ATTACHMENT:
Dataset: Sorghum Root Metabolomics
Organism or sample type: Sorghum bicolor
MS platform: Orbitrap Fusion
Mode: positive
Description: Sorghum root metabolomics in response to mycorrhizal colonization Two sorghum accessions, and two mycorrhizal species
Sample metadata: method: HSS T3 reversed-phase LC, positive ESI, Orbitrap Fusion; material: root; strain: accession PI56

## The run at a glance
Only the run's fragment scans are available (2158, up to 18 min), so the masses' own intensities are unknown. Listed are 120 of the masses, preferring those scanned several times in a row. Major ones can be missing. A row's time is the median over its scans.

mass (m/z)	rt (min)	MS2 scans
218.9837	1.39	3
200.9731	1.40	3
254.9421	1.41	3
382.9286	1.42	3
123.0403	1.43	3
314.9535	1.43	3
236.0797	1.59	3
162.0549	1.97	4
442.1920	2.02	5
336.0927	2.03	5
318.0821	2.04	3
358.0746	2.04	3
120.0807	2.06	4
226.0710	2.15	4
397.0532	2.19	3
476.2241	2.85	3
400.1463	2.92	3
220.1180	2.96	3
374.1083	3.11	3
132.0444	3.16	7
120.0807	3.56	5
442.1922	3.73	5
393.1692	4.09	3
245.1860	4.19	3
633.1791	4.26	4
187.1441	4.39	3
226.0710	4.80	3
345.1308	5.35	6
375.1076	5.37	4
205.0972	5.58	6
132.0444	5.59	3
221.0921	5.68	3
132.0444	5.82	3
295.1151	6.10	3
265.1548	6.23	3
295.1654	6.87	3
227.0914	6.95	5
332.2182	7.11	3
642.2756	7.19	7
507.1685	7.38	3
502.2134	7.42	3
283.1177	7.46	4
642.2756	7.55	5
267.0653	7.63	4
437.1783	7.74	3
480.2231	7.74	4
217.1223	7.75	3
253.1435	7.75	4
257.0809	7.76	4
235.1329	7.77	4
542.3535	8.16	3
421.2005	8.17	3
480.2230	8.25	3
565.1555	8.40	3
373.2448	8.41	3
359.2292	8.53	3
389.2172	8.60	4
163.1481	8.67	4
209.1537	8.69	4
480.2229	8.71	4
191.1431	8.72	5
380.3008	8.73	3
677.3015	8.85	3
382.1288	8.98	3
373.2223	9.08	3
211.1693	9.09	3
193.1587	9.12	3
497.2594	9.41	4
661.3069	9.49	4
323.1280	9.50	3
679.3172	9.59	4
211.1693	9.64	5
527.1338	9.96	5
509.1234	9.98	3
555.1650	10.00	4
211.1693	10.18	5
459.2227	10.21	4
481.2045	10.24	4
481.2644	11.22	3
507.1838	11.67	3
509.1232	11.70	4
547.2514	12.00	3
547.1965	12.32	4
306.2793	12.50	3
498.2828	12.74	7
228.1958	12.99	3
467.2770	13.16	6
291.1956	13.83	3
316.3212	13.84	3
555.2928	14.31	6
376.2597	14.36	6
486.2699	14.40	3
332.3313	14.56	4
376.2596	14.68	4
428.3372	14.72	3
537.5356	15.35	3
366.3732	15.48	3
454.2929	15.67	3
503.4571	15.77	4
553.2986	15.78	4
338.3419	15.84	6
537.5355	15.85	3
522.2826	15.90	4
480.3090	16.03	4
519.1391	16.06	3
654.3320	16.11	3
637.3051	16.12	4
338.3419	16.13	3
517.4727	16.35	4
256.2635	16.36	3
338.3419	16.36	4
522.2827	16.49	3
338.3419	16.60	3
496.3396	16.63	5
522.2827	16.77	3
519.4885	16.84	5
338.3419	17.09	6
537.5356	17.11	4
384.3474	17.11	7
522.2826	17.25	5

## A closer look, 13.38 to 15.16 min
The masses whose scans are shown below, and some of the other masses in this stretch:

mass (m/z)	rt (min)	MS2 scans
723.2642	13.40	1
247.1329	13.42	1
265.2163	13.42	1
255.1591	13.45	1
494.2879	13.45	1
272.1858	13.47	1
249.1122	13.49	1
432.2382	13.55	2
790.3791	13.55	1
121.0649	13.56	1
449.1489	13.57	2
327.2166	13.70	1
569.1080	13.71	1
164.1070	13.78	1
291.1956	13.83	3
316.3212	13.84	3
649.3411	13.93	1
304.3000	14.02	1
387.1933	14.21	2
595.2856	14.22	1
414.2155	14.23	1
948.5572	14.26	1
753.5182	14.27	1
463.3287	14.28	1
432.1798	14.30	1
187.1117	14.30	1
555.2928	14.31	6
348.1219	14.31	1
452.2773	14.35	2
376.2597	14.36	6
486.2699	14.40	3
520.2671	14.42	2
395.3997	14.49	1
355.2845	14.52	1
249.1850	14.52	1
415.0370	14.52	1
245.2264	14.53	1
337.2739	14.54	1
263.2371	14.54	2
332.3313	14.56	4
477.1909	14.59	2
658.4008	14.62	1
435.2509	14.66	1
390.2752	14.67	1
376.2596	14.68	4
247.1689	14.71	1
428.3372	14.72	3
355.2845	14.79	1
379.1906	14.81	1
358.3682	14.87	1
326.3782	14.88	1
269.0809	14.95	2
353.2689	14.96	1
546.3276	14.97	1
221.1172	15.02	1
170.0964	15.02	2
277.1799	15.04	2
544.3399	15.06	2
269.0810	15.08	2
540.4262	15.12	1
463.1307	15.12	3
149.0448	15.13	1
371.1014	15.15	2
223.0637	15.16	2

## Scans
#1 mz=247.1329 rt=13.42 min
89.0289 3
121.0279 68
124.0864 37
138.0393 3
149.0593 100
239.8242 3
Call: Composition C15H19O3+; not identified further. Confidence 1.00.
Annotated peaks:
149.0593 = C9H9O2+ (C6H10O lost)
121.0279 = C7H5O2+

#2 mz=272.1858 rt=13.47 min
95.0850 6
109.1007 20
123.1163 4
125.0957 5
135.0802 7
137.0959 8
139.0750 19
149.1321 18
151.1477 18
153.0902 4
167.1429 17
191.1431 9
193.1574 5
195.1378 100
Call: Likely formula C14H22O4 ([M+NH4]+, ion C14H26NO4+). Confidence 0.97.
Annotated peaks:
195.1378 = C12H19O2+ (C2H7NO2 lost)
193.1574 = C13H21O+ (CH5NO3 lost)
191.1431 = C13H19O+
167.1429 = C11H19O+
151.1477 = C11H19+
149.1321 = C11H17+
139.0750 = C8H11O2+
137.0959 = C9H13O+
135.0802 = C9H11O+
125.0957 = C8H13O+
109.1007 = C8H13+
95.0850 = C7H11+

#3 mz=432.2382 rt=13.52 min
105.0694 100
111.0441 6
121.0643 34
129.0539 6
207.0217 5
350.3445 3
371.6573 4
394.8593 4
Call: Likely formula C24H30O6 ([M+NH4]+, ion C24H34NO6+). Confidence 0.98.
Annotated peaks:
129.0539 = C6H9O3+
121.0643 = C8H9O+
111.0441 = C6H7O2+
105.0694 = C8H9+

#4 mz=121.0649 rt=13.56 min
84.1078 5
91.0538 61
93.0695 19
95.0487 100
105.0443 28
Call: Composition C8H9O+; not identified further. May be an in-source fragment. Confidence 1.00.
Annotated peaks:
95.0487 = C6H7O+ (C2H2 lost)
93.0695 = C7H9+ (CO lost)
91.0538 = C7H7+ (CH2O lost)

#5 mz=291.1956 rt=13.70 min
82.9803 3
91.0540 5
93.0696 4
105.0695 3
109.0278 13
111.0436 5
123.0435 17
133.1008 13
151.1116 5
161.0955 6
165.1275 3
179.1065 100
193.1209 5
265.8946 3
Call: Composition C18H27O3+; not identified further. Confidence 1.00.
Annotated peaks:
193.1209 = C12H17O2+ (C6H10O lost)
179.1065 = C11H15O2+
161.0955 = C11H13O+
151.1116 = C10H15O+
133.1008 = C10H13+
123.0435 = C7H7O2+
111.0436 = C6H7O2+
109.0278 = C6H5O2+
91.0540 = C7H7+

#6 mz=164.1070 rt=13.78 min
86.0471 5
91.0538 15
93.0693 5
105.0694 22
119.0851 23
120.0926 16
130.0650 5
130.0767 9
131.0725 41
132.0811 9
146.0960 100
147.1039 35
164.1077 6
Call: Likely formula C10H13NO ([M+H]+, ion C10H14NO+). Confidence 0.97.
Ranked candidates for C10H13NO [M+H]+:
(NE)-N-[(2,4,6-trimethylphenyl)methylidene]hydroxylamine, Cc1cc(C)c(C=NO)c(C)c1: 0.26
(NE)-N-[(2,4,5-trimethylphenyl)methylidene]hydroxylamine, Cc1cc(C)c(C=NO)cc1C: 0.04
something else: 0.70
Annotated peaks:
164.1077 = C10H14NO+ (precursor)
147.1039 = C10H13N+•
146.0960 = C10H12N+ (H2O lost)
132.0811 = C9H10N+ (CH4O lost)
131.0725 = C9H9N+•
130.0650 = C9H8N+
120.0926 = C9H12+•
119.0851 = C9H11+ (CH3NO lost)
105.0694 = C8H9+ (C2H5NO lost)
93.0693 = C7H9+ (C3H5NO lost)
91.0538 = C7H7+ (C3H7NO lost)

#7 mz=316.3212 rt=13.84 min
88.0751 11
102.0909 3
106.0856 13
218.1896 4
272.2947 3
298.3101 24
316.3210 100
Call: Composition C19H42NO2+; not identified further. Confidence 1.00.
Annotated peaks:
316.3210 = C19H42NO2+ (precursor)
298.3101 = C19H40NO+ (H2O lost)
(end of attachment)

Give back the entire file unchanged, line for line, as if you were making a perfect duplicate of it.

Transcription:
Dataset: Sorghum Root Metabolomics
Organism or sample type: Sorghum bicolor
MS platform: Orbitrap Fusion
Mode: positive
Description: Sorghum root metabolomics in response to mycorrhizal colonization Two sorghum accessions, and two mycorrhizal species
Sample metadata: method: HSS T3 reversed-phase LC, positive ESI, Orbitrap Fusion; material: root; strain: accession PI56

## The run at a glance
Only the run's fragment scans are available (2158, up to 18 min), so the masses' own intensities are unknown. Listed are 120 of the masses, preferring those scanned several times in a row. Major ones can be missing. A row's time is the median over its scans.

mass (m/z)	rt (min)	MS2 scans
218.9837	1.39	3
200.9731	1.40	3
254.9421	1.41	3
382.9286	1.42	3
123.0403	1.43	3
314.9535	1.43	3
236.0797	1.59	3
162.0549	1.97	4
442.1920	2.02	5
336.0927	2.03	5
318.0821	2.04	3
358.0746	2.04	3
120.0807	2.06	4
226.0710	2.15	4
397.0532	2.19	3
476.2241	2.85	3
400.1463	2.92	3
220.1180	2.96	3
374.1083	3.11	3
132.0444	3.16	7
120.0807	3.56	5
442.1922	3.73	5
393.1692	4.09	3
245.1860	4.19	3
633.1791	4.26	4
187.1441	4.39	3
226.0710	4.80	3
345.1308	5.35	6
375.1076	5.37	4
205.0972	5.58	6
132.0444	5.59	3
221.0921	5.68	3
132.0444	5.82	3
295.1151	6.10	3
265.1548	6.23	3
295.1654	6.87	3
227.0914	6.95	5
332.2182	7.11	3
642.2756	7.19	7
507.1685	7.38	3
502.2134	7.42	3
283.1177	7.46	4
642.2756	7.55	5
267.0653	7.63	4
437.1783	7.74	3
480.2231	7.74	4
217.1223	7.75	3
253.1435	7.75	4
257.0809	7.76	4
235.1329	7.77	4
542.3535	8.16	3
421.2005	8.17	3
480.2230	8.25	3
565.1555	8.40	3
373.2448	8.41	3
359.2292	8.53	3
389.2172	8.60	4
163.1481	8.67	4
209.1537	8.69	4
480.2229	8.71	4
191.1431	8.72	5
380.3008	8.73	3
677.3015	8.85	3
382.1288	8.98	3
373.2223	9.08	3
211.1693	9.09	3
193.1587	9.12	3
497.2594	9.41	4
661.3069	9.49	4
323.1280	9.50	3
679.3172	9.59	4
211.1693	9.64	5
527.1338	9.96	5
509.1234	9.98	3
555.1650	10.00	4
211.1693	10.18	5
459.2227	10.21	4
481.2045	10.24	4
481.2644	11.22	3
507.1838	11.67	3
509.1232	11.70	4
547.2514	12.00	3
547.1965	12.32	4
306.2793	12.50	3
498.2828	12.74	7
228.1958	12.99	3
467.2770	13.16	6
291.1956	13.83	3
316.3212	13.84	3
555.2928	14.31	6
376.2597	14.36	6
486.2699	14.40	3
332.3313	14.56	4
376.2596	14.68	4
428.3372	14.72	3
537.5356	15.35	3
366.3732	15.48	3
454.2929	15.67	3
503.4571	15.77	4
553.2986	15.78	4
338.3419	15.84	6
537.5355	15.85	3
522.2826	15.90	4
480.3090	16.03	4
519.1391	16.06	3
654.3320	16.11	3
637.3051	16.12	4
338.3419	16.13	3
517.4727	16.35	4
256.2635	16.36	3
338.3419	16.36	4
522.2827	16.49	3
338.3419	16.60	3
496.3396	16.63	5
522.2827	16.77	3
519.4885	16.84	5
338.3419	17.09	6
537.5356	17.11	4
384.3474	17.11	7
522.2826	17.25	5

## A closer look, 13.38 to 15.16 min
The masses whose scans are shown below, and some of the other masses in this stretch:

mass (m/z)	rt (min)	MS2 scans
723.2642	13.40	1
247.1329	13.42	1
265.2163	13.42	1
255.1591	13.45	1
494.2879	13.45	1
272.1858	13.47	1
249.1122	13.49	1
432.2382	13.55	2
790.3791	13.55	1
121.0649	13.56	1
449.1489	13.57	2
327.2166	13.70	1
569.1080	13.71	1
164.1070	13.78	1
291.1956	13.83	3
316.3212	13.84	3
649.3411	13.93	1
304.3000	14.02	1
387.1933	14.21	2
595.2856	14.22	1
414.2155	14.23	1
948.5572	14.26	1
753.5182	14.27	1
463.3287	14.28	1
432.1798	14.30	1
187.1117	14.30	1
555.2928	14.31	6
348.1219	14.31	1
452.2773	14.35	2
376.2597	14.36	6
486.2699	14.40	3
520.2671	14.42	2
395.3997	14.49	1
355.2845	14.52	1
249.1850	14.52	1
415.0370	14.52	1
245.2264	14.53	1
337.2739	14.54	1
263.2371	14.54	2
332.3313	14.56	4
477.1909	14.59	2
658.4008	14.62	1
435.2509	14.66	1
390.2752	14.67	1
376.2596	14.68	4
247.1689	14.71	1
428.3372	14.72	3
355.2845	14.79	1
379.1906	14.81	1
358.3682	14.87	1
326.3782	14.88	1
269.0809	14.95	2
353.2689	14.96	1
546.3276	14.97	1
221.1172	15.02	1
170.0964	15.02	2
277.1799	15.04	2
544.3399	15.06	2
269.0810	15.08	2
540.4262	15.12	1
463.1307	15.12	3
149.0448	15.13	1
371.1014	15.15	2
223.0637	15.16	2

## Scans
#1 mz=247.1329 rt=13.42 min
89.0289 3
121.0279 68
124.0864 37
138.0393 3
149.0593 100
239.8242 3
Call: Composition C15H19O3+; not identified further. Confidence 1.00.
Annotated peaks:
149.0593 = C9H9O2+ (C6H10O lost)
121.0279 = C7H5O2+

#2 mz=272.1858 rt=13.47 min
95.0850 6
109.1007 20
123.1163 4
125.0957 5
135.0802 7
137.0959 8
139.0750 19
149.1321 18
151.1477 18
153.0902 4
167.1429 17
191.1431 9
193.1574 5
195.1378 100
Call: Likely formula C14H22O4 ([M+NH4]+, ion C14H26NO4+). Confidence 0.97.
Annotated peaks:
195.1378 = C12H19O2+ (C2H7NO2 lost)
193.1574 = C13H21O+ (CH5NO3 lost)
191.1431 = C13H19O+
167.1429 = C11H19O+
151.1477 = C11H19+
149.1321 = C11H17+
139.0750 = C8H11O2+
137.0959 = C9H13O+
135.0802 = C9H11O+
125.0957 = C8H13O+
109.1007 = C8H13+
95.0850 = C7H11+

#3 mz=432.2382 rt=13.52 min
105.0694 100
111.0441 6
121.0643 34
129.0539 6
207.0217 5
350.3445 3
371.6573 4
394.8593 4
Call: Likely formula C24H30O6 ([M+NH4]+, ion C24H34NO6+). Confidence 0.98.
Annotated peaks:
129.0539 = C6H9O3+
121.0643 = C8H9O+
111.0441 = C6H7O2+
105.0694 = C8H9+

#4 mz=121.0649 rt=13.56 min
84.1078 5
91.0538 61
93.0695 19
95.0487 100
105.0443 28
Call: Composition C8H9O+; not identified further. May be an in-source fragment. Confidence 1.00.
Annotated peaks:
95.0487 = C6H7O+ (C2H2 lost)
93.0695 = C7H9+ (CO lost)
91.0538 = C7H7+ (CH2O lost)

#5 mz=291.1956 rt=13.70 min
82.9803 3
91.0540 5
93.0696 4
105.0695 3
109.0278 13
111.0436 5
123.0435 17
133.1008 13
151.1116 5
161.0955 6
165.1275 3
179.1065 100
193.1209 5
265.8946 3
Call: Composition C18H27O3+; not identified further. Confidence 1.00.
Annotated peaks:
193.1209 = C12H17O2+ (C6H10O lost)
179.1065 = C11H15O2+
161.0955 = C11H13O+
151.1116 = C10H15O+
133.1008 = C10H13+
123.0435 = C7H7O2+
111.0436 = C6H7O2+
109.0278 = C6H5O2+
91.0540 = C7H7+

#6 mz=164.1070 rt=13.78 min
86.0471 5
91.0538 15
93.0693 5
105.0694 22
119.0851 23
120.0926 16
130.0650 5
130.0767 9
131.0725 41
132.0811 9
146.0960 100
147.1039 35
164.1077 6
Call: Likely formula C10H13NO ([M+H]+, ion C10H14NO+). Confidence 0.97.
Ranked candidates for C10H13NO [M+H]+:
(NE)-N-[(2,4,6-trimethylphenyl)methylidene]hydroxylamine, Cc1cc(C)c(C=NO)c(C)c1: 0.26
(NE)-N-[(2,4,5-trimethylphenyl)methylidene]hydroxylamine, Cc1cc(C)c(C=NO)cc1C: 0.04
something else: 0.70
Annotated peaks:
164.1077 = C10H14NO+ (precursor)
147.1039 = C10H13N+•
146.0960 = C10H12N+ (H2O lost)
132.0811 = C9H10N+ (CH4O lost)
131.0725 = C9H9N+•
130.0650 = C9H8N+
120.0926 = C9H12+•
119.0851 = C9H11+ (CH3NO lost)
105.0694 = C8H9+ (C2H5NO lost)
93.0693 = C7H9+ (C3H5NO lost)
91.0538 = C7H7+ (C3H7NO lost)

#7 mz=316.3212 rt=13.84 min
88.0751 11
102.0909 3
106.0856 13
218.1896 4
272.2947 3
298.3101 24
316.3210 100
Call: Composition C19H42NO2+; not identified further. Confidence 1.00.
Annotated peaks:
316.3210 = C19H42NO2+ (precursor)
298.3101 = C19H40NO+ (H2O lost)